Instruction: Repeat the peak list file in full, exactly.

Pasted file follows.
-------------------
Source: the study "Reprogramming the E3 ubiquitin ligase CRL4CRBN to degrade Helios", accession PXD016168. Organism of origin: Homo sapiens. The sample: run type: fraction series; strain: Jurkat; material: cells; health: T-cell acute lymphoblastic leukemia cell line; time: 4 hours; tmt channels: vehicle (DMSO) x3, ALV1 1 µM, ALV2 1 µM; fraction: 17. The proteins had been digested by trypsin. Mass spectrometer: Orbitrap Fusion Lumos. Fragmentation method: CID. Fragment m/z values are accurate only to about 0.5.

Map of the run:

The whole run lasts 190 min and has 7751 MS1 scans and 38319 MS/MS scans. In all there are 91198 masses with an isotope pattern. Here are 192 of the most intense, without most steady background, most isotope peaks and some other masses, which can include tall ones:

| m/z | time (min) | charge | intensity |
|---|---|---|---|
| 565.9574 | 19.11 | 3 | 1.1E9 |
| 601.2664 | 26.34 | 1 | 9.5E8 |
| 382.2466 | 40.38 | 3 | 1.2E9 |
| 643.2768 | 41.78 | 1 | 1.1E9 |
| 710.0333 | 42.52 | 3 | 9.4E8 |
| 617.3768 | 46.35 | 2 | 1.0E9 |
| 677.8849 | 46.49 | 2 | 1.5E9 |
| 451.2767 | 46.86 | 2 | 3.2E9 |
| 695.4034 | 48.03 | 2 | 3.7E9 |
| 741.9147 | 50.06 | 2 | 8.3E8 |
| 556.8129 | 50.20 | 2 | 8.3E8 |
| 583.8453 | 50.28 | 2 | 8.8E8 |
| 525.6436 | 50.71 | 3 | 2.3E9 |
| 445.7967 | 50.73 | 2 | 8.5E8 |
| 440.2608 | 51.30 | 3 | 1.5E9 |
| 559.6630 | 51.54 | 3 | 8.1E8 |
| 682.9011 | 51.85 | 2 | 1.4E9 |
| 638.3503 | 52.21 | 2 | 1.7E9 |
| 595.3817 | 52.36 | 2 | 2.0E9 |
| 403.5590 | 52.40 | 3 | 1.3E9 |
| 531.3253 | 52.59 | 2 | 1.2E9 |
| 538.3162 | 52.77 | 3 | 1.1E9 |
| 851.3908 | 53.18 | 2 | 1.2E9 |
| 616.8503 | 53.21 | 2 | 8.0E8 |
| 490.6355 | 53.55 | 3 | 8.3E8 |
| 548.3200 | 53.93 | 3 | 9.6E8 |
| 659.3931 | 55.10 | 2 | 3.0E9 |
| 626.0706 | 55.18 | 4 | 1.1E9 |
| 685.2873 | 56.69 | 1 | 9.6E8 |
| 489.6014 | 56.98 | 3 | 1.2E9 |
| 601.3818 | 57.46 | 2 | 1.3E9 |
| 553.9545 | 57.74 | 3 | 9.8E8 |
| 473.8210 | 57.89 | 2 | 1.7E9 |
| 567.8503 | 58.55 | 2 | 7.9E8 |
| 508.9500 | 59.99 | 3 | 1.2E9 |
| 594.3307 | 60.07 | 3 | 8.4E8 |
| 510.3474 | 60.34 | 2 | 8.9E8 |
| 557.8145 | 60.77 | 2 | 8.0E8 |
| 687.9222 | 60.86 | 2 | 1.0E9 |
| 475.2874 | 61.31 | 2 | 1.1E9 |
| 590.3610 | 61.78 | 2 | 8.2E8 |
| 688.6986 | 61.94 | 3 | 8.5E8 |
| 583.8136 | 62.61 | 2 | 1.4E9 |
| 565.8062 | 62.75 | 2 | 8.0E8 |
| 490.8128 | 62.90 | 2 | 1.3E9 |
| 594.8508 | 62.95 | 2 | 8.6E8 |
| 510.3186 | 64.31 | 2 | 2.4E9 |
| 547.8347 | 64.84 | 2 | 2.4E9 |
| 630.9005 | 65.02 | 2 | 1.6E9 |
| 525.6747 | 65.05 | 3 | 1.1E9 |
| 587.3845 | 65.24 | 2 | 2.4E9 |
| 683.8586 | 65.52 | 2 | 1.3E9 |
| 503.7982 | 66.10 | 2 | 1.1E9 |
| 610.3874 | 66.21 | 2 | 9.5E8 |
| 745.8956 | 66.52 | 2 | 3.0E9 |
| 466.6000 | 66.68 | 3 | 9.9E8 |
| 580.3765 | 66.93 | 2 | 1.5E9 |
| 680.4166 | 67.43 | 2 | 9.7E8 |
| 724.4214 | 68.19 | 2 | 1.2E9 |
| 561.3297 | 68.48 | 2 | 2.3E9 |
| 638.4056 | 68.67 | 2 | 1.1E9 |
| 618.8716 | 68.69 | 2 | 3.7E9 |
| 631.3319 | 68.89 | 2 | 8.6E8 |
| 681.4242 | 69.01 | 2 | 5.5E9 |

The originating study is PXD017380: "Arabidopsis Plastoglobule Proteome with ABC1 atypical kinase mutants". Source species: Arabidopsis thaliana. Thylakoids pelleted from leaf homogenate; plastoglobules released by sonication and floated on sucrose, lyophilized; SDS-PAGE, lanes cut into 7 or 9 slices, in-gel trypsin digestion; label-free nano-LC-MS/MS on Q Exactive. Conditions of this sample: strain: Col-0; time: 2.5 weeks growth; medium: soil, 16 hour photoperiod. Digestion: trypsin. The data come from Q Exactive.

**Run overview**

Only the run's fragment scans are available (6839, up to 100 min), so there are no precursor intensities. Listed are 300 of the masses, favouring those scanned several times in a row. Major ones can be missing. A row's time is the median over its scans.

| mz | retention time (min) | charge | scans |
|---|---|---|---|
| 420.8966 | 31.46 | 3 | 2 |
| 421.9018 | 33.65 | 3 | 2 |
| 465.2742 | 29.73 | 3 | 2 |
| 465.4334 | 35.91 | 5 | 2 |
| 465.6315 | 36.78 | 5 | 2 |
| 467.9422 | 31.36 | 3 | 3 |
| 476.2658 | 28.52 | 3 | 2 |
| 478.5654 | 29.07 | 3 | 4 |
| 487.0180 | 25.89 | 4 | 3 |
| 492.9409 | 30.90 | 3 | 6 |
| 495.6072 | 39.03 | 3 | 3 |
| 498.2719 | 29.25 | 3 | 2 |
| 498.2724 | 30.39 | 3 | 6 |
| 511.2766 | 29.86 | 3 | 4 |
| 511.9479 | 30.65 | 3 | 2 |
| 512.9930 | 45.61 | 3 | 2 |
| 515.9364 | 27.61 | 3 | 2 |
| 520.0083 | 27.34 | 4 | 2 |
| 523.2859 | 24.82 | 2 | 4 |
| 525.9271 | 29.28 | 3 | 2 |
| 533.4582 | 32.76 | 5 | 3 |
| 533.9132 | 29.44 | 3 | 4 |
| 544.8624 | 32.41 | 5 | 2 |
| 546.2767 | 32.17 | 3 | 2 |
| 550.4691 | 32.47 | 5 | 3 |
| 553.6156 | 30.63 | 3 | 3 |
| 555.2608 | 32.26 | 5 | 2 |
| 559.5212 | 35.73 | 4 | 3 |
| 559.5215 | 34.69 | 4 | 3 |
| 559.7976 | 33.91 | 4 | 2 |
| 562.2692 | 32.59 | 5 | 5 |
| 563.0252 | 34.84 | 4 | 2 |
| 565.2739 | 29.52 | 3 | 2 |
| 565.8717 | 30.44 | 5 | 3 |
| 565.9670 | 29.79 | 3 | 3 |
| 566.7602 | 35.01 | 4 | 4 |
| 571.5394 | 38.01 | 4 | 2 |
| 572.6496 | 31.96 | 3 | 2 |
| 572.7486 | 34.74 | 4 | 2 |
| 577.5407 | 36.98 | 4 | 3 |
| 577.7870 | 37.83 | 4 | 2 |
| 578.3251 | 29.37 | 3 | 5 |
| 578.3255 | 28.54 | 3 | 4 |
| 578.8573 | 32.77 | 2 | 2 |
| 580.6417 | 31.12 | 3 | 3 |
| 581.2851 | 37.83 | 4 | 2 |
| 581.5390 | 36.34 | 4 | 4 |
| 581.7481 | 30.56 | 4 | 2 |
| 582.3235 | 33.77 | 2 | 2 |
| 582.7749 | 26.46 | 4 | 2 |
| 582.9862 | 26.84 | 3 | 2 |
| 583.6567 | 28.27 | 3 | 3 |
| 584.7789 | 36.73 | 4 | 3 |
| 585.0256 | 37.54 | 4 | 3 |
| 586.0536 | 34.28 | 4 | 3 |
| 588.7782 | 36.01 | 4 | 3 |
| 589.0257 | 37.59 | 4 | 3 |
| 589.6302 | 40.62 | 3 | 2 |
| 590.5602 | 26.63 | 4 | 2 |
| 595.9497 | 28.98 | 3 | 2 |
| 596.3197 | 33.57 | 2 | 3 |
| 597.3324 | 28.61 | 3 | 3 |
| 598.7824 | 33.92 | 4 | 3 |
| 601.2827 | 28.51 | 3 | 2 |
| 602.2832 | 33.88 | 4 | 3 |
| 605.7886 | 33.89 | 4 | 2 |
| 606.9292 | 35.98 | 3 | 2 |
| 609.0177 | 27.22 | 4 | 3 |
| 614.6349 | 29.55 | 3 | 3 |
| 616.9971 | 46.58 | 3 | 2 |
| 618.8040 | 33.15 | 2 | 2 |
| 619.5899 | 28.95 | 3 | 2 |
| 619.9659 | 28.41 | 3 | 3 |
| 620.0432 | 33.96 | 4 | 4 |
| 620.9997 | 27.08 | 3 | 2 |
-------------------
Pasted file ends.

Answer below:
Source: the study "Reprogramming the E3 ubiquitin ligase CRL4CRBN to degrade Helios", accession PXD016168. Organism of origin: Homo sapiens. The sample: run type: fraction series; strain: Jurkat; material: cells; health: T-cell acute lymphoblastic leukemia cell line; time: 4 hours; tmt channels: vehicle (DMSO) x3, ALV1 1 µM, ALV2 1 µM; fraction: 17. The proteins had been digested by trypsin. Mass spectrometer: Orbitrap Fusion Lumos. Fragmentation method: CID. Fragment m/z values are accurate only to about 0.5.

Map of the run:

The whole run lasts 190 min and has 7751 MS1 scans and 38319 MS/MS scans. In all there are 91198 masses with an isotope pattern. Here are 192 of the most intense, without most steady background, most isotope peaks and some other masses, which can include tall ones:

| m/z | time (min) | charge | intensity |
|---|---|---|---|
| 565.9574 | 19.11 | 3 | 1.1E9 |
| 601.2664 | 26.34 | 1 | 9.5E8 |
| 382.2466 | 40.38 | 3 | 1.2E9 |
| 643.2768 | 41.78 | 1 | 1.1E9 |
| 710.0333 | 42.52 | 3 | 9.4E8 |
| 617.3768 | 46.35 | 2 | 1.0E9 |
| 677.8849 | 46.49 | 2 | 1.5E9 |
| 451.2767 | 46.86 | 2 | 3.2E9 |
| 695.4034 | 48.03 | 2 | 3.7E9 |
| 741.9147 | 50.06 | 2 | 8.3E8 |
| 556.8129 | 50.20 | 2 | 8.3E8 |
| 583.8453 | 50.28 | 2 | 8.8E8 |
| 525.6436 | 50.71 | 3 | 2.3E9 |
| 445.7967 | 50.73 | 2 | 8.5E8 |
| 440.2608 | 51.30 | 3 | 1.5E9 |
| 559.6630 | 51.54 | 3 | 8.1E8 |
| 682.9011 | 51.85 | 2 | 1.4E9 |
| 638.3503 | 52.21 | 2 | 1.7E9 |
| 595.3817 | 52.36 | 2 | 2.0E9 |
| 403.5590 | 52.40 | 3 | 1.3E9 |
| 531.3253 | 52.59 | 2 | 1.2E9 |
| 538.3162 | 52.77 | 3 | 1.1E9 |
| 851.3908 | 53.18 | 2 | 1.2E9 |
| 616.8503 | 53.21 | 2 | 8.0E8 |
| 490.6355 | 53.55 | 3 | 8.3E8 |
| 548.3200 | 53.93 | 3 | 9.6E8 |
| 659.3931 | 55.10 | 2 | 3.0E9 |
| 626.0706 | 55.18 | 4 | 1.1E9 |
| 685.2873 | 56.69 | 1 | 9.6E8 |
| 489.6014 | 56.98 | 3 | 1.2E9 |
| 601.3818 | 57.46 | 2 | 1.3E9 |
| 553.9545 | 57.74 | 3 | 9.8E8 |
| 473.8210 | 57.89 | 2 | 1.7E9 |
| 567.8503 | 58.55 | 2 | 7.9E8 |
| 508.9500 | 59.99 | 3 | 1.2E9 |
| 594.3307 | 60.07 | 3 | 8.4E8 |
| 510.3474 | 60.34 | 2 | 8.9E8 |
| 557.8145 | 60.77 | 2 | 8.0E8 |
| 687.9222 | 60.86 | 2 | 1.0E9 |
| 475.2874 | 61.31 | 2 | 1.1E9 |
| 590.3610 | 61.78 | 2 | 8.2E8 |
| 688.6986 | 61.94 | 3 | 8.5E8 |
| 583.8136 | 62.61 | 2 | 1.4E9 |
| 565.8062 | 62.75 | 2 | 8.0E8 |
| 490.8128 | 62.90 | 2 | 1.3E9 |
| 594.8508 | 62.95 | 2 | 8.6E8 |
| 510.3186 | 64.31 | 2 | 2.4E9 |
| 547.8347 | 64.84 | 2 | 2.4E9 |
| 630.9005 | 65.02 | 2 | 1.6E9 |
| 525.6747 | 65.05 | 3 | 1.1E9 |
| 587.3845 | 65.24 | 2 | 2.4E9 |
| 683.8586 | 65.52 | 2 | 1.3E9 |
| 503.7982 | 66.10 | 2 | 1.1E9 |
| 610.3874 | 66.21 | 2 | 9.5E8 |
| 745.8956 | 66.52 | 2 | 3.0E9 |
| 466.6000 | 66.68 | 3 | 9.9E8 |
| 580.3765 | 66.93 | 2 | 1.5E9 |
| 680.4166 | 67.43 | 2 | 9.7E8 |
| 724.4214 | 68.19 | 2 | 1.2E9 |
| 561.3297 | 68.48 | 2 | 2.3E9 |
| 638.4056 | 68.67 | 2 | 1.1E9 |
| 618.8716 | 68.69 | 2 | 3.7E9 |
| 631.3319 | 68.89 | 2 | 8.6E8 |
| 681.4242 | 69.01 | 2 | 5.5E9 |

The originating study is PXD017380: "Arabidopsis Plastoglobule Proteome with ABC1 atypical kinase mutants". Source species: Arabidopsis thaliana. Thylakoids pelleted from leaf homogenate; plastoglobules released by sonication and floated on sucrose, lyophilized; SDS-PAGE, lanes cut into 7 or 9 slices, in-gel trypsin digestion; label-free nano-LC-MS/MS on Q Exactive. Conditions of this sample: strain: Col-0; time: 2.5 weeks growth; medium: soil, 16 hour photoperiod. Digestion: trypsin. The data come from Q Exactive.

**Run overview**

Only the run's fragment scans are available (6839, up to 100 min), so there are no precursor intensities. Listed are 300 of the masses, favouring those scanned several times in a row. Major ones can be missing. A row's time is the median over its scans.

| mz | retention time (min) | charge | scans |
|---|---|---|---|
| 420.8966 | 31.46 | 3 | 2 |
| 421.9018 | 33.65 | 3 | 2 |
| 465.2742 | 29.73 | 3 | 2 |
| 465.4334 | 35.91 | 5 | 2 |
| 465.6315 | 36.78 | 5 | 2 |
| 467.9422 | 31.36 | 3 | 3 |
| 476.2658 | 28.52 | 3 | 2 |
| 478.5654 | 29.07 | 3 | 4 |
| 487.0180 | 25.89 | 4 | 3 |
| 492.9409 | 30.90 | 3 | 6 |
| 495.6072 | 39.03 | 3 | 3 |
| 498.2719 | 29.25 | 3 | 2 |
| 498.2724 | 30.39 | 3 | 6 |
| 511.2766 | 29.86 | 3 | 4 |
| 511.9479 | 30.65 | 3 | 2 |
| 512.9930 | 45.61 | 3 | 2 |
| 515.9364 | 27.61 | 3 | 2 |
| 520.0083 | 27.34 | 4 | 2 |
| 523.2859 | 24.82 | 2 | 4 |
| 525.9271 | 29.28 | 3 | 2 |
| 533.4582 | 32.76 | 5 | 3 |
| 533.9132 | 29.44 | 3 | 4 |
| 544.8624 | 32.41 | 5 | 2 |
| 546.2767 | 32.17 | 3 | 2 |
| 550.4691 | 32.47 | 5 | 3 |
| 553.6156 | 30.63 | 3 | 3 |
| 555.2608 | 32.26 | 5 | 2 |
| 559.5212 | 35.73 | 4 | 3 |
| 559.5215 | 34.69 | 4 | 3 |
| 559.7976 | 33.91 | 4 | 2 |
| 562.2692 | 32.59 | 5 | 5 |
| 563.0252 | 34.84 | 4 | 2 |
| 565.2739 | 29.52 | 3 | 2 |
| 565.8717 | 30.44 | 5 | 3 |
| 565.9670 | 29.79 | 3 | 3 |
| 566.7602 | 35.01 | 4 | 4 |
| 571.5394 | 38.01 | 4 | 2 |
| 572.6496 | 31.96 | 3 | 2 |
| 572.7486 | 34.74 | 4 | 2 |
| 577.5407 | 36.98 | 4 | 3 |
| 577.7870 | 37.83 | 4 | 2 |
| 578.3251 | 29.37 | 3 | 5 |
| 578.3255 | 28.54 | 3 | 4 |
| 578.8573 | 32.77 | 2 | 2 |
| 580.6417 | 31.12 | 3 | 3 |
| 581.2851 | 37.83 | 4 | 2 |
| 581.5390 | 36.34 | 4 | 4 |
| 581.7481 | 30.56 | 4 | 2 |
| 582.3235 | 33.77 | 2 | 2 |
| 582.7749 | 26.46 | 4 | 2 |
| 582.9862 | 26.84 | 3 | 2 |
| 583.6567 | 28.27 | 3 | 3 |
| 584.7789 | 36.73 | 4 | 3 |
| 585.0256 | 37.54 | 4 | 3 |
| 586.0536 | 34.28 | 4 | 3 |
| 588.7782 | 36.01 | 4 | 3 |
| 589.0257 | 37.59 | 4 | 3 |
| 589.6302 | 40.62 | 3 | 2 |
| 590.5602 | 26.63 | 4 | 2 |
| 595.9497 | 28.98 | 3 | 2 |
| 596.3197 | 33.57 | 2 | 3 |
| 597.3324 | 28.61 | 3 | 3 |
| 598.7824 | 33.92 | 4 | 3 |
| 601.2827 | 28.51 | 3 | 2 |
| 602.2832 | 33.88 | 4 | 3 |
| 605.7886 | 33.89 | 4 | 2 |
| 606.9292 | 35.98 | 3 | 2 |
| 609.0177 | 27.22 | 4 | 3 |
| 614.6349 | 29.55 | 3 | 3 |
| 616.9971 | 46.58 | 3 | 2 |
| 618.8040 | 33.15 | 2 | 2 |
| 619.5899 | 28.95 | 3 | 2 |
| 619.9659 | 28.41 | 3 | 3 |
| 620.0432 | 33.96 | 4 | 4 |
| 620.9997 | 27.08 | 3 | 2 |